Off topic, but relevant to the quoted post:
That bill, before the US congress, like every other wilderness bill Utah has
written and attempted to pass, was an odd compromise. In it the Federal
government designated federal land as Wilderness without designating
encompassed State lands also as wilderness (to maintain state sovereignty),
leading to Wilderness Designation by Section ("This square mile will be
wilderness, this one won't"). It had so many grandfathered exceptions that
it's hard to see how the land use might change. For example, cattle grazing
rights continue, lakes and streams continue to be stocked and maintained,
the provision that no roads be included in the wilderness lead to high
fragmentation, and it was even permissible to build a road in the Wilderness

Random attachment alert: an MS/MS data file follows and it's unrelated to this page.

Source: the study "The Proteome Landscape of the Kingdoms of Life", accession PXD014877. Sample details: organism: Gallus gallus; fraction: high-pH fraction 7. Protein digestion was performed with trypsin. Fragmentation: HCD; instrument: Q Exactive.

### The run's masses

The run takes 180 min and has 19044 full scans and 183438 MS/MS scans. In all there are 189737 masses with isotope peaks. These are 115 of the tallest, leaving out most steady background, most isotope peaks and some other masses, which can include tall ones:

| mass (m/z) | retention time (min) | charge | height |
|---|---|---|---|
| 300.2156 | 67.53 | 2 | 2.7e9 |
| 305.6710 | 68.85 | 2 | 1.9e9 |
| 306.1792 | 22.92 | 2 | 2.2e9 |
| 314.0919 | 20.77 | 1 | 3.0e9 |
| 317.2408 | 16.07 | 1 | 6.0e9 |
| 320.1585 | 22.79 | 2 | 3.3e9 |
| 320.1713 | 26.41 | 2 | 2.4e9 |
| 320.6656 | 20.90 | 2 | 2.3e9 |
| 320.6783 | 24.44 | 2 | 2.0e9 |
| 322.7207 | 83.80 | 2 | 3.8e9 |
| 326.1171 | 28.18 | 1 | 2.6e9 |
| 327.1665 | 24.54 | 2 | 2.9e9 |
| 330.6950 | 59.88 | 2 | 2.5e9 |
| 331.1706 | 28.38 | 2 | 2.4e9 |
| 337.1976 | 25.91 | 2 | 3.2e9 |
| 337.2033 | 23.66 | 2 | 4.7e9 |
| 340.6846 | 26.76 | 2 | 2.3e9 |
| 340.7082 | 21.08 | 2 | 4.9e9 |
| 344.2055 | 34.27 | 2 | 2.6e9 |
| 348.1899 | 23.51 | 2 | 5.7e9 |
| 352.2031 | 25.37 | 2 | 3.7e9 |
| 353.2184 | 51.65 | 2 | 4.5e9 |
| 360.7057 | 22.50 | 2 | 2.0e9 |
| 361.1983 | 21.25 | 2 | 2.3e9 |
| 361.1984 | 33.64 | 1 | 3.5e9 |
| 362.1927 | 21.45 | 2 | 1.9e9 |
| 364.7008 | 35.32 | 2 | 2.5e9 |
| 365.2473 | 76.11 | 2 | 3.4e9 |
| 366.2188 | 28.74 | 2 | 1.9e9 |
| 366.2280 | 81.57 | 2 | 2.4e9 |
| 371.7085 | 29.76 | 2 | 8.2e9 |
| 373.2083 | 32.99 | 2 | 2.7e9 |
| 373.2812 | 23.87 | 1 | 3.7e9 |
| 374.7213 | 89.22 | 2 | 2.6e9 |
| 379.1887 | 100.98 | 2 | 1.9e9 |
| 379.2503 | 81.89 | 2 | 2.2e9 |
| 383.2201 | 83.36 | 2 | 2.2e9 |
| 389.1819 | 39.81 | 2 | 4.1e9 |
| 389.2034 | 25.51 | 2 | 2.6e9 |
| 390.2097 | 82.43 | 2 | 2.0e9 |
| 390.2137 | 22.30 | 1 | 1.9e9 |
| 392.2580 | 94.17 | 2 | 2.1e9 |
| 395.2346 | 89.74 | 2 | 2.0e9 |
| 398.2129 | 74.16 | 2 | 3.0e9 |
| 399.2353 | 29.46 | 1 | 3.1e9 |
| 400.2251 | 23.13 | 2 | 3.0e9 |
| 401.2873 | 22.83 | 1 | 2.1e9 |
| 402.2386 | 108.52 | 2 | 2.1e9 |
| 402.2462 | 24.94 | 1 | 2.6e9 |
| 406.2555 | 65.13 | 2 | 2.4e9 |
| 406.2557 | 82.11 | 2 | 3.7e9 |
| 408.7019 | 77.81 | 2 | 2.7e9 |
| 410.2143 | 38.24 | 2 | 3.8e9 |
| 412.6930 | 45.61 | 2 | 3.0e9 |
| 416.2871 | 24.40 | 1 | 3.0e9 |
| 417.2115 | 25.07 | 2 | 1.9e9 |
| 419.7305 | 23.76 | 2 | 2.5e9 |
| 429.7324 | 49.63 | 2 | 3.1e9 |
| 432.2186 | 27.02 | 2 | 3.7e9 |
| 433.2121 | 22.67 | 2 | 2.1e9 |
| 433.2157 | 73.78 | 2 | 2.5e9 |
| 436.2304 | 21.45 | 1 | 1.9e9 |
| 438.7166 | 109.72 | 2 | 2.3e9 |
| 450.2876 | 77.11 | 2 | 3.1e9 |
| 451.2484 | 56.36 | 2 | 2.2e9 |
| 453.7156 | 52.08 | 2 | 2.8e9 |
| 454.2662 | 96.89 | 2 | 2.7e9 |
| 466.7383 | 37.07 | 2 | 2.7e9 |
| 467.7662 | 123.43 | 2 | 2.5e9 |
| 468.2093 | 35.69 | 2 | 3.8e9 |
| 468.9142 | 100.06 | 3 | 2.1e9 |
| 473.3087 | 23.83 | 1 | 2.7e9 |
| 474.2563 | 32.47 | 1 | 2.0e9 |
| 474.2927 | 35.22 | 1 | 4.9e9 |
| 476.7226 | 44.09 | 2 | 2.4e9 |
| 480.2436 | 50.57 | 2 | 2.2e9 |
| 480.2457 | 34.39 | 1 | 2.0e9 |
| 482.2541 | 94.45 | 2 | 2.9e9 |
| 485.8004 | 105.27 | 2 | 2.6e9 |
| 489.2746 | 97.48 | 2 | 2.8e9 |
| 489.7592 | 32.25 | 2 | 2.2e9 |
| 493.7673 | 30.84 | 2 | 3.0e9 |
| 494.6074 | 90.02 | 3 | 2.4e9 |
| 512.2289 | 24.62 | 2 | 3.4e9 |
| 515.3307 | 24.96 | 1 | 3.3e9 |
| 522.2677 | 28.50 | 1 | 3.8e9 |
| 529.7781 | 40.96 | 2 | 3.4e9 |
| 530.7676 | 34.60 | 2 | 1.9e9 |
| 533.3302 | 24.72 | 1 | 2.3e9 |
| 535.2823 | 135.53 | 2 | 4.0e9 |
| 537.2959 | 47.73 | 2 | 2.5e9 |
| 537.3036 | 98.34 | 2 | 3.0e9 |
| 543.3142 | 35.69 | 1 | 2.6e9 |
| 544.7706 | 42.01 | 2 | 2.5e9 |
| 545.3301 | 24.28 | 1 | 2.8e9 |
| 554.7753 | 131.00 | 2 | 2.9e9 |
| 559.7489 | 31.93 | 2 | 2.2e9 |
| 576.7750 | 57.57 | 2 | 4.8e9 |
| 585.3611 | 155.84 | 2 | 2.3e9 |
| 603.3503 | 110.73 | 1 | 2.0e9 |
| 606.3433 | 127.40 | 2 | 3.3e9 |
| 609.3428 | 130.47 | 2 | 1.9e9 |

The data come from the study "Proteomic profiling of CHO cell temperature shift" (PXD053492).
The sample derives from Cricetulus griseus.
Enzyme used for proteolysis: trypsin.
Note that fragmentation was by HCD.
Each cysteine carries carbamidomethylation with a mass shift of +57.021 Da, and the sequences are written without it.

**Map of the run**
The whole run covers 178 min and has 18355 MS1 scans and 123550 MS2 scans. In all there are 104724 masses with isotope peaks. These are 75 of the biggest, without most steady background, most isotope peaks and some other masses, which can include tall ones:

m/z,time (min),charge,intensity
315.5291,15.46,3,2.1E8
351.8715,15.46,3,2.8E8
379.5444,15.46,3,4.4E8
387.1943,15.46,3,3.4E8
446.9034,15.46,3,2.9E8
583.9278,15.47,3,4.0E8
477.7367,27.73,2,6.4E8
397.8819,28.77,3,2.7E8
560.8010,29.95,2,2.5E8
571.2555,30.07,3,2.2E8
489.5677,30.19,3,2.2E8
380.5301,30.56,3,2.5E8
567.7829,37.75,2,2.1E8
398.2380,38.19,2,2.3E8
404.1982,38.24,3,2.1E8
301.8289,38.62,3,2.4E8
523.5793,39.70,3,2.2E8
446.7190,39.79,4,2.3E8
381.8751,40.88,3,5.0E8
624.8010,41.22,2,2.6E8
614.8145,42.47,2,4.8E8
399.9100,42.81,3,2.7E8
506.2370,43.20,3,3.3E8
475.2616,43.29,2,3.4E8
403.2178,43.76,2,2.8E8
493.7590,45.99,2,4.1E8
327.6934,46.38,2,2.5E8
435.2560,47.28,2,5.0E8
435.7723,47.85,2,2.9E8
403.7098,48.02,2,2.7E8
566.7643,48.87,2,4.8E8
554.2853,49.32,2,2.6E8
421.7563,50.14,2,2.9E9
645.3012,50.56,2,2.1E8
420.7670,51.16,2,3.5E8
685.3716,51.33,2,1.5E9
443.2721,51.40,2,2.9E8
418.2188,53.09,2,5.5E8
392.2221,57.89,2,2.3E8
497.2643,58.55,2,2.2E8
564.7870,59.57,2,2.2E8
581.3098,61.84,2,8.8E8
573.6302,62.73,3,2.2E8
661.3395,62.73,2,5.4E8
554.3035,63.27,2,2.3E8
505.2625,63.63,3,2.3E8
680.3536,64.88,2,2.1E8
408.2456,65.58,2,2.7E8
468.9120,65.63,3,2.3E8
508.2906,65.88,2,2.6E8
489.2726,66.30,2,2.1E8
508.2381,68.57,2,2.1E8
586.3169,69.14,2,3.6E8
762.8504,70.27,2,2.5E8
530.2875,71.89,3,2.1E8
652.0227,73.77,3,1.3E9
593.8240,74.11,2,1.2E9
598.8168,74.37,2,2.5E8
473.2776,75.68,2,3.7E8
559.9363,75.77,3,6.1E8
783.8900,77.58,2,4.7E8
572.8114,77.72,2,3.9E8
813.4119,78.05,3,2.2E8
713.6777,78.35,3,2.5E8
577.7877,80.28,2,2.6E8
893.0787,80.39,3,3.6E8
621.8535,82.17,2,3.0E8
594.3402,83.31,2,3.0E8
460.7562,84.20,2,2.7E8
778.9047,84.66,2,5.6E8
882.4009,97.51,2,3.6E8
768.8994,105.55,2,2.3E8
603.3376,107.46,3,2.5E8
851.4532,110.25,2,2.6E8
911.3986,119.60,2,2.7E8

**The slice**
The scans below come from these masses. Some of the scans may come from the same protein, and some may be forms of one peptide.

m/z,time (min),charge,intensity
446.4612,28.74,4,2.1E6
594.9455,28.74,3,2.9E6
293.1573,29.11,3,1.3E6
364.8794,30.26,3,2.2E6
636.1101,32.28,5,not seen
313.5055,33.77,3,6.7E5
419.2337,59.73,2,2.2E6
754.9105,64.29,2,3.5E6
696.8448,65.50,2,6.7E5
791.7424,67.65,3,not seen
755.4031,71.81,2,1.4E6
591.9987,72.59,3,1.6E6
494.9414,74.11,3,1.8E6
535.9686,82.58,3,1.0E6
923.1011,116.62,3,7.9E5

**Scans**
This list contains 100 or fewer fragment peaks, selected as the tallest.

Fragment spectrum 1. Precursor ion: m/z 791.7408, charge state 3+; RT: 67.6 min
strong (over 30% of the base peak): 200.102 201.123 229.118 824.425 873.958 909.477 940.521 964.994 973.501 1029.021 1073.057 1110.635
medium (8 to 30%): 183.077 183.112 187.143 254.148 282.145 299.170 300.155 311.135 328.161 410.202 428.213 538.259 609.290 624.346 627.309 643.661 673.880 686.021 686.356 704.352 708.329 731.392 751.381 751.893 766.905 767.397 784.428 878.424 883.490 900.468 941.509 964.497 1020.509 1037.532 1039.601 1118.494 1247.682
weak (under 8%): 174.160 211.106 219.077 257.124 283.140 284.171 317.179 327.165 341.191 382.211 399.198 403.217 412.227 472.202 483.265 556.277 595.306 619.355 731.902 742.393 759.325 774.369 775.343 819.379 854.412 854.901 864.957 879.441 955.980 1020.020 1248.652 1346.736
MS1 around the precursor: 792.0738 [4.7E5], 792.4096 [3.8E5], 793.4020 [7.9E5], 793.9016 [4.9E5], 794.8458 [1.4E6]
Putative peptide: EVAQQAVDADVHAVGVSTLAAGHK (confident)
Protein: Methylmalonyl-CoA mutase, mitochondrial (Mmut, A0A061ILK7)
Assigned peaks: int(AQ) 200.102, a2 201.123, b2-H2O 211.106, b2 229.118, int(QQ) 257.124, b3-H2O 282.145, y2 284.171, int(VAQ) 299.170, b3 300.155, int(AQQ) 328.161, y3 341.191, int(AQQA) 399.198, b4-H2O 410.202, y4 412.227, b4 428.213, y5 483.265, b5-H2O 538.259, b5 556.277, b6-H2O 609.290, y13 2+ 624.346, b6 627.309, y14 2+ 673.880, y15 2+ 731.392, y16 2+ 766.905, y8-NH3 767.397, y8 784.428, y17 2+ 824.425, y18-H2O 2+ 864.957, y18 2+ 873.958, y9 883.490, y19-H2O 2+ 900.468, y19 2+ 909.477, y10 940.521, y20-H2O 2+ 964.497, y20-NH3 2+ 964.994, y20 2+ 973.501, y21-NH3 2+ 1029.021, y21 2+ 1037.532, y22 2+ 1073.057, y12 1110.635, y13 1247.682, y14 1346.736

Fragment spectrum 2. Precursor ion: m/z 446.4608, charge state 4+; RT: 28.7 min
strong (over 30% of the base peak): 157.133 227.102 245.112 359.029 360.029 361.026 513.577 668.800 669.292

as long as it was made to access non-federal lands. The Bill also
established Wilderness by designation, not adhering to the definitions of
the Wilderness Act (as amended). Some of the areas designated in the Bill
(the San Rafael Swell in particular) had old mines and other man-made
structures in them, giving access-rights lobby a winnable challenge.
Small wonder it failed, really. Didn't even come up for a vote in the House,
was defeated by a democratic filibuster in the Senate (they wanted fewer
grandfathered rights). Great testimony, though.
Back to being on-topic:
In reference to the You Tube video referred to earlier in this thread, I
don't think we do that in Utah--we're just too practical.
Bruce Wilson KF7K